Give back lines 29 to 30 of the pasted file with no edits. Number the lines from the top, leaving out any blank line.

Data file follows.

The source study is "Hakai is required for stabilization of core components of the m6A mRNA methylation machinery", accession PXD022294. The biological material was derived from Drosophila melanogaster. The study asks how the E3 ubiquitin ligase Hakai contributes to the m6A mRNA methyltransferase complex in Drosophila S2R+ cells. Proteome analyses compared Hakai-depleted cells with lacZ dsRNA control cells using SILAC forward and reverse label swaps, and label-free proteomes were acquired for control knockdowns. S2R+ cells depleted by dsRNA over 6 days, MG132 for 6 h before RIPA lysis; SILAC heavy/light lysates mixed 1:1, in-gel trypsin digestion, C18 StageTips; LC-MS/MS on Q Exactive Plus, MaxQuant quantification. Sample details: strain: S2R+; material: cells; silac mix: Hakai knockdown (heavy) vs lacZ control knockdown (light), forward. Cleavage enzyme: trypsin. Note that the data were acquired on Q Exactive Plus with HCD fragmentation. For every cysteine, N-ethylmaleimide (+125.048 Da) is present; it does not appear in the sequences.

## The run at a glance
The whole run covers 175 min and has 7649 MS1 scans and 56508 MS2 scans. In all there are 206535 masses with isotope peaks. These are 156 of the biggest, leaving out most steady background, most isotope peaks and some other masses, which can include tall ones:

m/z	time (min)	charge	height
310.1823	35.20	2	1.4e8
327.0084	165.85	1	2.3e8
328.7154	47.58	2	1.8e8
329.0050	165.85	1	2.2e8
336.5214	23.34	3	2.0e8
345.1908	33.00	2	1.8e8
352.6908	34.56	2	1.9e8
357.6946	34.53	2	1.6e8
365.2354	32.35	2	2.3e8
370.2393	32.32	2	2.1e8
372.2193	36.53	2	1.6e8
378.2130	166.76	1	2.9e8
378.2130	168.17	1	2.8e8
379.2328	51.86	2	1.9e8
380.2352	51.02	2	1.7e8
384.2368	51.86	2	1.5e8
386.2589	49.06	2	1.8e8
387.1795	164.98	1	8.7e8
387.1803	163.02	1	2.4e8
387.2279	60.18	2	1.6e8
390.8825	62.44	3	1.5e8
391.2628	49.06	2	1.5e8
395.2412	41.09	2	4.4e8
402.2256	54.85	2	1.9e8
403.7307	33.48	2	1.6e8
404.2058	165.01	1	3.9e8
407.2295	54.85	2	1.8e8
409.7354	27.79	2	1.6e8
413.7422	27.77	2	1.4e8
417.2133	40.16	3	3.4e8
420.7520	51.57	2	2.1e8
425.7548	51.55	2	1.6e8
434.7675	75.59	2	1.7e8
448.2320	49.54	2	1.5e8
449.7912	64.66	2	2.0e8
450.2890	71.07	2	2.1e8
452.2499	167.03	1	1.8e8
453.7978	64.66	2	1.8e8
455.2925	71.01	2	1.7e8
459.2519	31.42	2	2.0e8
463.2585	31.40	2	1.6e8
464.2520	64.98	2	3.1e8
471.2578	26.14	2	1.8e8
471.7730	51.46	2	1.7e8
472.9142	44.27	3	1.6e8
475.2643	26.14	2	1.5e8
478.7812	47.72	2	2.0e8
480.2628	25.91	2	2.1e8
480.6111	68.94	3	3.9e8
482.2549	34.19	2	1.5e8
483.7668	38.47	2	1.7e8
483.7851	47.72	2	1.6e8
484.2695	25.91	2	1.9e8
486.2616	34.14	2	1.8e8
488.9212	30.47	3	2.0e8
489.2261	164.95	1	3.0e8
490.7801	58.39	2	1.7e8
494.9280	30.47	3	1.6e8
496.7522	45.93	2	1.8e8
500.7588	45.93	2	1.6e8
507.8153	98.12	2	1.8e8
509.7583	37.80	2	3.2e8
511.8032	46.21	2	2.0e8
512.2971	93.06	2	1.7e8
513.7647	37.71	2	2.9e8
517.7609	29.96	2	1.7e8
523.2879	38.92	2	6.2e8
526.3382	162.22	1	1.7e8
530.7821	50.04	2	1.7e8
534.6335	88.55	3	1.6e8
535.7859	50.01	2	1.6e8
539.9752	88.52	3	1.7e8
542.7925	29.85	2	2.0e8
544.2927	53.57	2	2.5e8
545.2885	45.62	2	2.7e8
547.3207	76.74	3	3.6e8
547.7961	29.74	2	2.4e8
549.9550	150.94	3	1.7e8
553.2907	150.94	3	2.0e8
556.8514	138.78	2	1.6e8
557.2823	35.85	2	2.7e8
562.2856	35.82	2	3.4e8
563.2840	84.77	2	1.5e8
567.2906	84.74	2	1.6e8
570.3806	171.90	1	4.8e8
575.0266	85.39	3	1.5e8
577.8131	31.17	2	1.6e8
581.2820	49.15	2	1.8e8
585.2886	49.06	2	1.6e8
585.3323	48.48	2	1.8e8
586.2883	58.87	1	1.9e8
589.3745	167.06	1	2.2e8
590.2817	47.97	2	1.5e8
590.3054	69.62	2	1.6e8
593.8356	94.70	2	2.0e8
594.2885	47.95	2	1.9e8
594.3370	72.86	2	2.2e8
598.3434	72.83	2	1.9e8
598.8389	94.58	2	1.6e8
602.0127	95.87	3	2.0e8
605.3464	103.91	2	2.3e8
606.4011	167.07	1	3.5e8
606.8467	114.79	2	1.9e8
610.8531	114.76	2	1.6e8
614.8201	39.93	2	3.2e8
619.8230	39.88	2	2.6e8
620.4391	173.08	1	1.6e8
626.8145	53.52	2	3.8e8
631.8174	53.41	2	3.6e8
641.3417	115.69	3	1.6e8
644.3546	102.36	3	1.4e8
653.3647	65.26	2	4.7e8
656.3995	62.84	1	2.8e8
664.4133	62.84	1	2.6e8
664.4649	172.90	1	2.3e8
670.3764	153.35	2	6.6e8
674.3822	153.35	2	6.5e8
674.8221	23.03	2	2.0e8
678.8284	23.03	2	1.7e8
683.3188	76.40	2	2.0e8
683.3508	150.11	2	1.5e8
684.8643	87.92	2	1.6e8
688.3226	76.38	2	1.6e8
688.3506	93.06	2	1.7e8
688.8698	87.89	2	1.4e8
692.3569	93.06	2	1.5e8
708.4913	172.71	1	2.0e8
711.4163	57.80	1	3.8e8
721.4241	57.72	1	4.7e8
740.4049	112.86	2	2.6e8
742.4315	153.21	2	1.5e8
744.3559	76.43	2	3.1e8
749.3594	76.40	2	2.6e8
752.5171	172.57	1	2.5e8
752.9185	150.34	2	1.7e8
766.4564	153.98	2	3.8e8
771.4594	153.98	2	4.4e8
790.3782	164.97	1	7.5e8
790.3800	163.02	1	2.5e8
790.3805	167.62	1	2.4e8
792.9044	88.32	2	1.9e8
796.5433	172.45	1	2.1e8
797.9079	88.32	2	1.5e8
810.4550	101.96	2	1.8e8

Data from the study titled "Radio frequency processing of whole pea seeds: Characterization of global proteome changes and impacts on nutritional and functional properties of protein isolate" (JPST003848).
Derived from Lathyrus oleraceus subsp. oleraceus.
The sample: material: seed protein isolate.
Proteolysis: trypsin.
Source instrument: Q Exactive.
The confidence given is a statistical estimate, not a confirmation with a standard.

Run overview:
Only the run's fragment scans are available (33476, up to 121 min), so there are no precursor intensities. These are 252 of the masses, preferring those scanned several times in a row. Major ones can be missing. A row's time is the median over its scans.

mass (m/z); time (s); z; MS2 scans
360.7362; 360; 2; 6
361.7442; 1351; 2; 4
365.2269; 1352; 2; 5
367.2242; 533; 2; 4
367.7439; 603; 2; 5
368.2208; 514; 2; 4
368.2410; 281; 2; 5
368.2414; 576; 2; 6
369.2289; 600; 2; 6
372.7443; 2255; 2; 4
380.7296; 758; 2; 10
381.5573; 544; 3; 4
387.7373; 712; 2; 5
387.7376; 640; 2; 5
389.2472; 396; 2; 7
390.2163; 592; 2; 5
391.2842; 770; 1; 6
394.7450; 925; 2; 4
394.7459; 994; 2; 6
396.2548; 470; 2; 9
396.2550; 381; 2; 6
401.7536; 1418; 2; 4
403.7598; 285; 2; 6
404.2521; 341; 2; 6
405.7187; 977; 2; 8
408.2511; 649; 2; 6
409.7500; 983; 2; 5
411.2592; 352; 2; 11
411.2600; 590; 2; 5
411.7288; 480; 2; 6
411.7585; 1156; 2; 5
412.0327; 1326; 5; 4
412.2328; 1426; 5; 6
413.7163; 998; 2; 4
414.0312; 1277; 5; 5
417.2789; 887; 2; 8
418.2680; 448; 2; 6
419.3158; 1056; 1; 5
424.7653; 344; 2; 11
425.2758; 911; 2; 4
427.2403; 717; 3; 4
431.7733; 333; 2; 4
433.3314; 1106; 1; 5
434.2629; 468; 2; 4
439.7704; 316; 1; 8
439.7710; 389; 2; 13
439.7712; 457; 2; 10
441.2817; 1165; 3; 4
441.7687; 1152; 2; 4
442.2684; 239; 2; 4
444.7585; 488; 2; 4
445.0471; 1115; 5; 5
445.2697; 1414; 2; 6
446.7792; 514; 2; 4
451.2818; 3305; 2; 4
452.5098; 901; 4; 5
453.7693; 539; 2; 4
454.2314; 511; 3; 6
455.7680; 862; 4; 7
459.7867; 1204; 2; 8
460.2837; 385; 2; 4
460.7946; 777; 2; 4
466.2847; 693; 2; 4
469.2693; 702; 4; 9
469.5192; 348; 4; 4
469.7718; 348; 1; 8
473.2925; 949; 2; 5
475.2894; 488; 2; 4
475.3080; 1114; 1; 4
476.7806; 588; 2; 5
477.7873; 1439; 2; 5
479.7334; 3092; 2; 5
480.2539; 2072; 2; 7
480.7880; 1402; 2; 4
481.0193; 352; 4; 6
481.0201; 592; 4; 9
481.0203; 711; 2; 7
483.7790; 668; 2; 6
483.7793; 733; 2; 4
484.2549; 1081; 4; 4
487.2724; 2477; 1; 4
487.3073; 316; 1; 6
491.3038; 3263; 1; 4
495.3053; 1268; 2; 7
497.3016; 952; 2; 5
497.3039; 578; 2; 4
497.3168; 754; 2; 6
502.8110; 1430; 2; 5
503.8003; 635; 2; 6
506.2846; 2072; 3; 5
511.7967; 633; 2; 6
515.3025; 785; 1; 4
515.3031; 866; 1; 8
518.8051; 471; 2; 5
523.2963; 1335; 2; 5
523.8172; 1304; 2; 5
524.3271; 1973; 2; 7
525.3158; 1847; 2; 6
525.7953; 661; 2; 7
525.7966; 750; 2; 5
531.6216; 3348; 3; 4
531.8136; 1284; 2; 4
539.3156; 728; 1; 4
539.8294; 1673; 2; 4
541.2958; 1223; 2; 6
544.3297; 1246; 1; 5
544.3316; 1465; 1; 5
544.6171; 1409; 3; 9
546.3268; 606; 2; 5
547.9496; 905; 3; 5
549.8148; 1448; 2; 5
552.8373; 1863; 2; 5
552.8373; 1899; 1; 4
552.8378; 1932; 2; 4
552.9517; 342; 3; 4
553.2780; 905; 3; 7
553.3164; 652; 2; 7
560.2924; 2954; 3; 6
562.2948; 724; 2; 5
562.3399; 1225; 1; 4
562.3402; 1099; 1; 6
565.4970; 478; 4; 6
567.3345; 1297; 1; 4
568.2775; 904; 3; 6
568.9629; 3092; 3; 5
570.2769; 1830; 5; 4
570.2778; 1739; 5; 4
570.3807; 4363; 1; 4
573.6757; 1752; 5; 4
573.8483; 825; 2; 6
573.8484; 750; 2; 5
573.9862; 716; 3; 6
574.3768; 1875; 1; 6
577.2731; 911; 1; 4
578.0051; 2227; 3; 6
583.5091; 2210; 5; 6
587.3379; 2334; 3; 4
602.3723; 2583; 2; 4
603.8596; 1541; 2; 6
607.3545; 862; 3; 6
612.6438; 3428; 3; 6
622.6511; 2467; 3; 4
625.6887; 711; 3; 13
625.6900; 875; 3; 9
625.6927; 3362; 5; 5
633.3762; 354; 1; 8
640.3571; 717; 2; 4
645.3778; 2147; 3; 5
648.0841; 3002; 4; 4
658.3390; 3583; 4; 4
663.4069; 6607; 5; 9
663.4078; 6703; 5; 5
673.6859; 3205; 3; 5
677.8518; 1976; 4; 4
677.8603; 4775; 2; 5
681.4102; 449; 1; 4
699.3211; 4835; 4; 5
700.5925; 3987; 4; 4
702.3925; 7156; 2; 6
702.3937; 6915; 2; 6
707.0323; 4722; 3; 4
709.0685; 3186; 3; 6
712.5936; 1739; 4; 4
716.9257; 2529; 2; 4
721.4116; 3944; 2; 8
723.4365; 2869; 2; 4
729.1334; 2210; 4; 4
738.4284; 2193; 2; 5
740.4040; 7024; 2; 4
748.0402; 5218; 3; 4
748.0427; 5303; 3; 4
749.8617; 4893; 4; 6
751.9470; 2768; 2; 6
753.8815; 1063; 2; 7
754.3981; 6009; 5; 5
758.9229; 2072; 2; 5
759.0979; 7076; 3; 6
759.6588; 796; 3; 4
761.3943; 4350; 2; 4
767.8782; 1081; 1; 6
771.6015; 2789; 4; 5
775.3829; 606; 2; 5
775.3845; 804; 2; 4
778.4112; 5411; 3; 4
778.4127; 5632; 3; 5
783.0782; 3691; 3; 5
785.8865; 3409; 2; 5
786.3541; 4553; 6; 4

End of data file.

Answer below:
403.7307	33.48	2	1.6e8
404.2058	165.01	1	3.9e8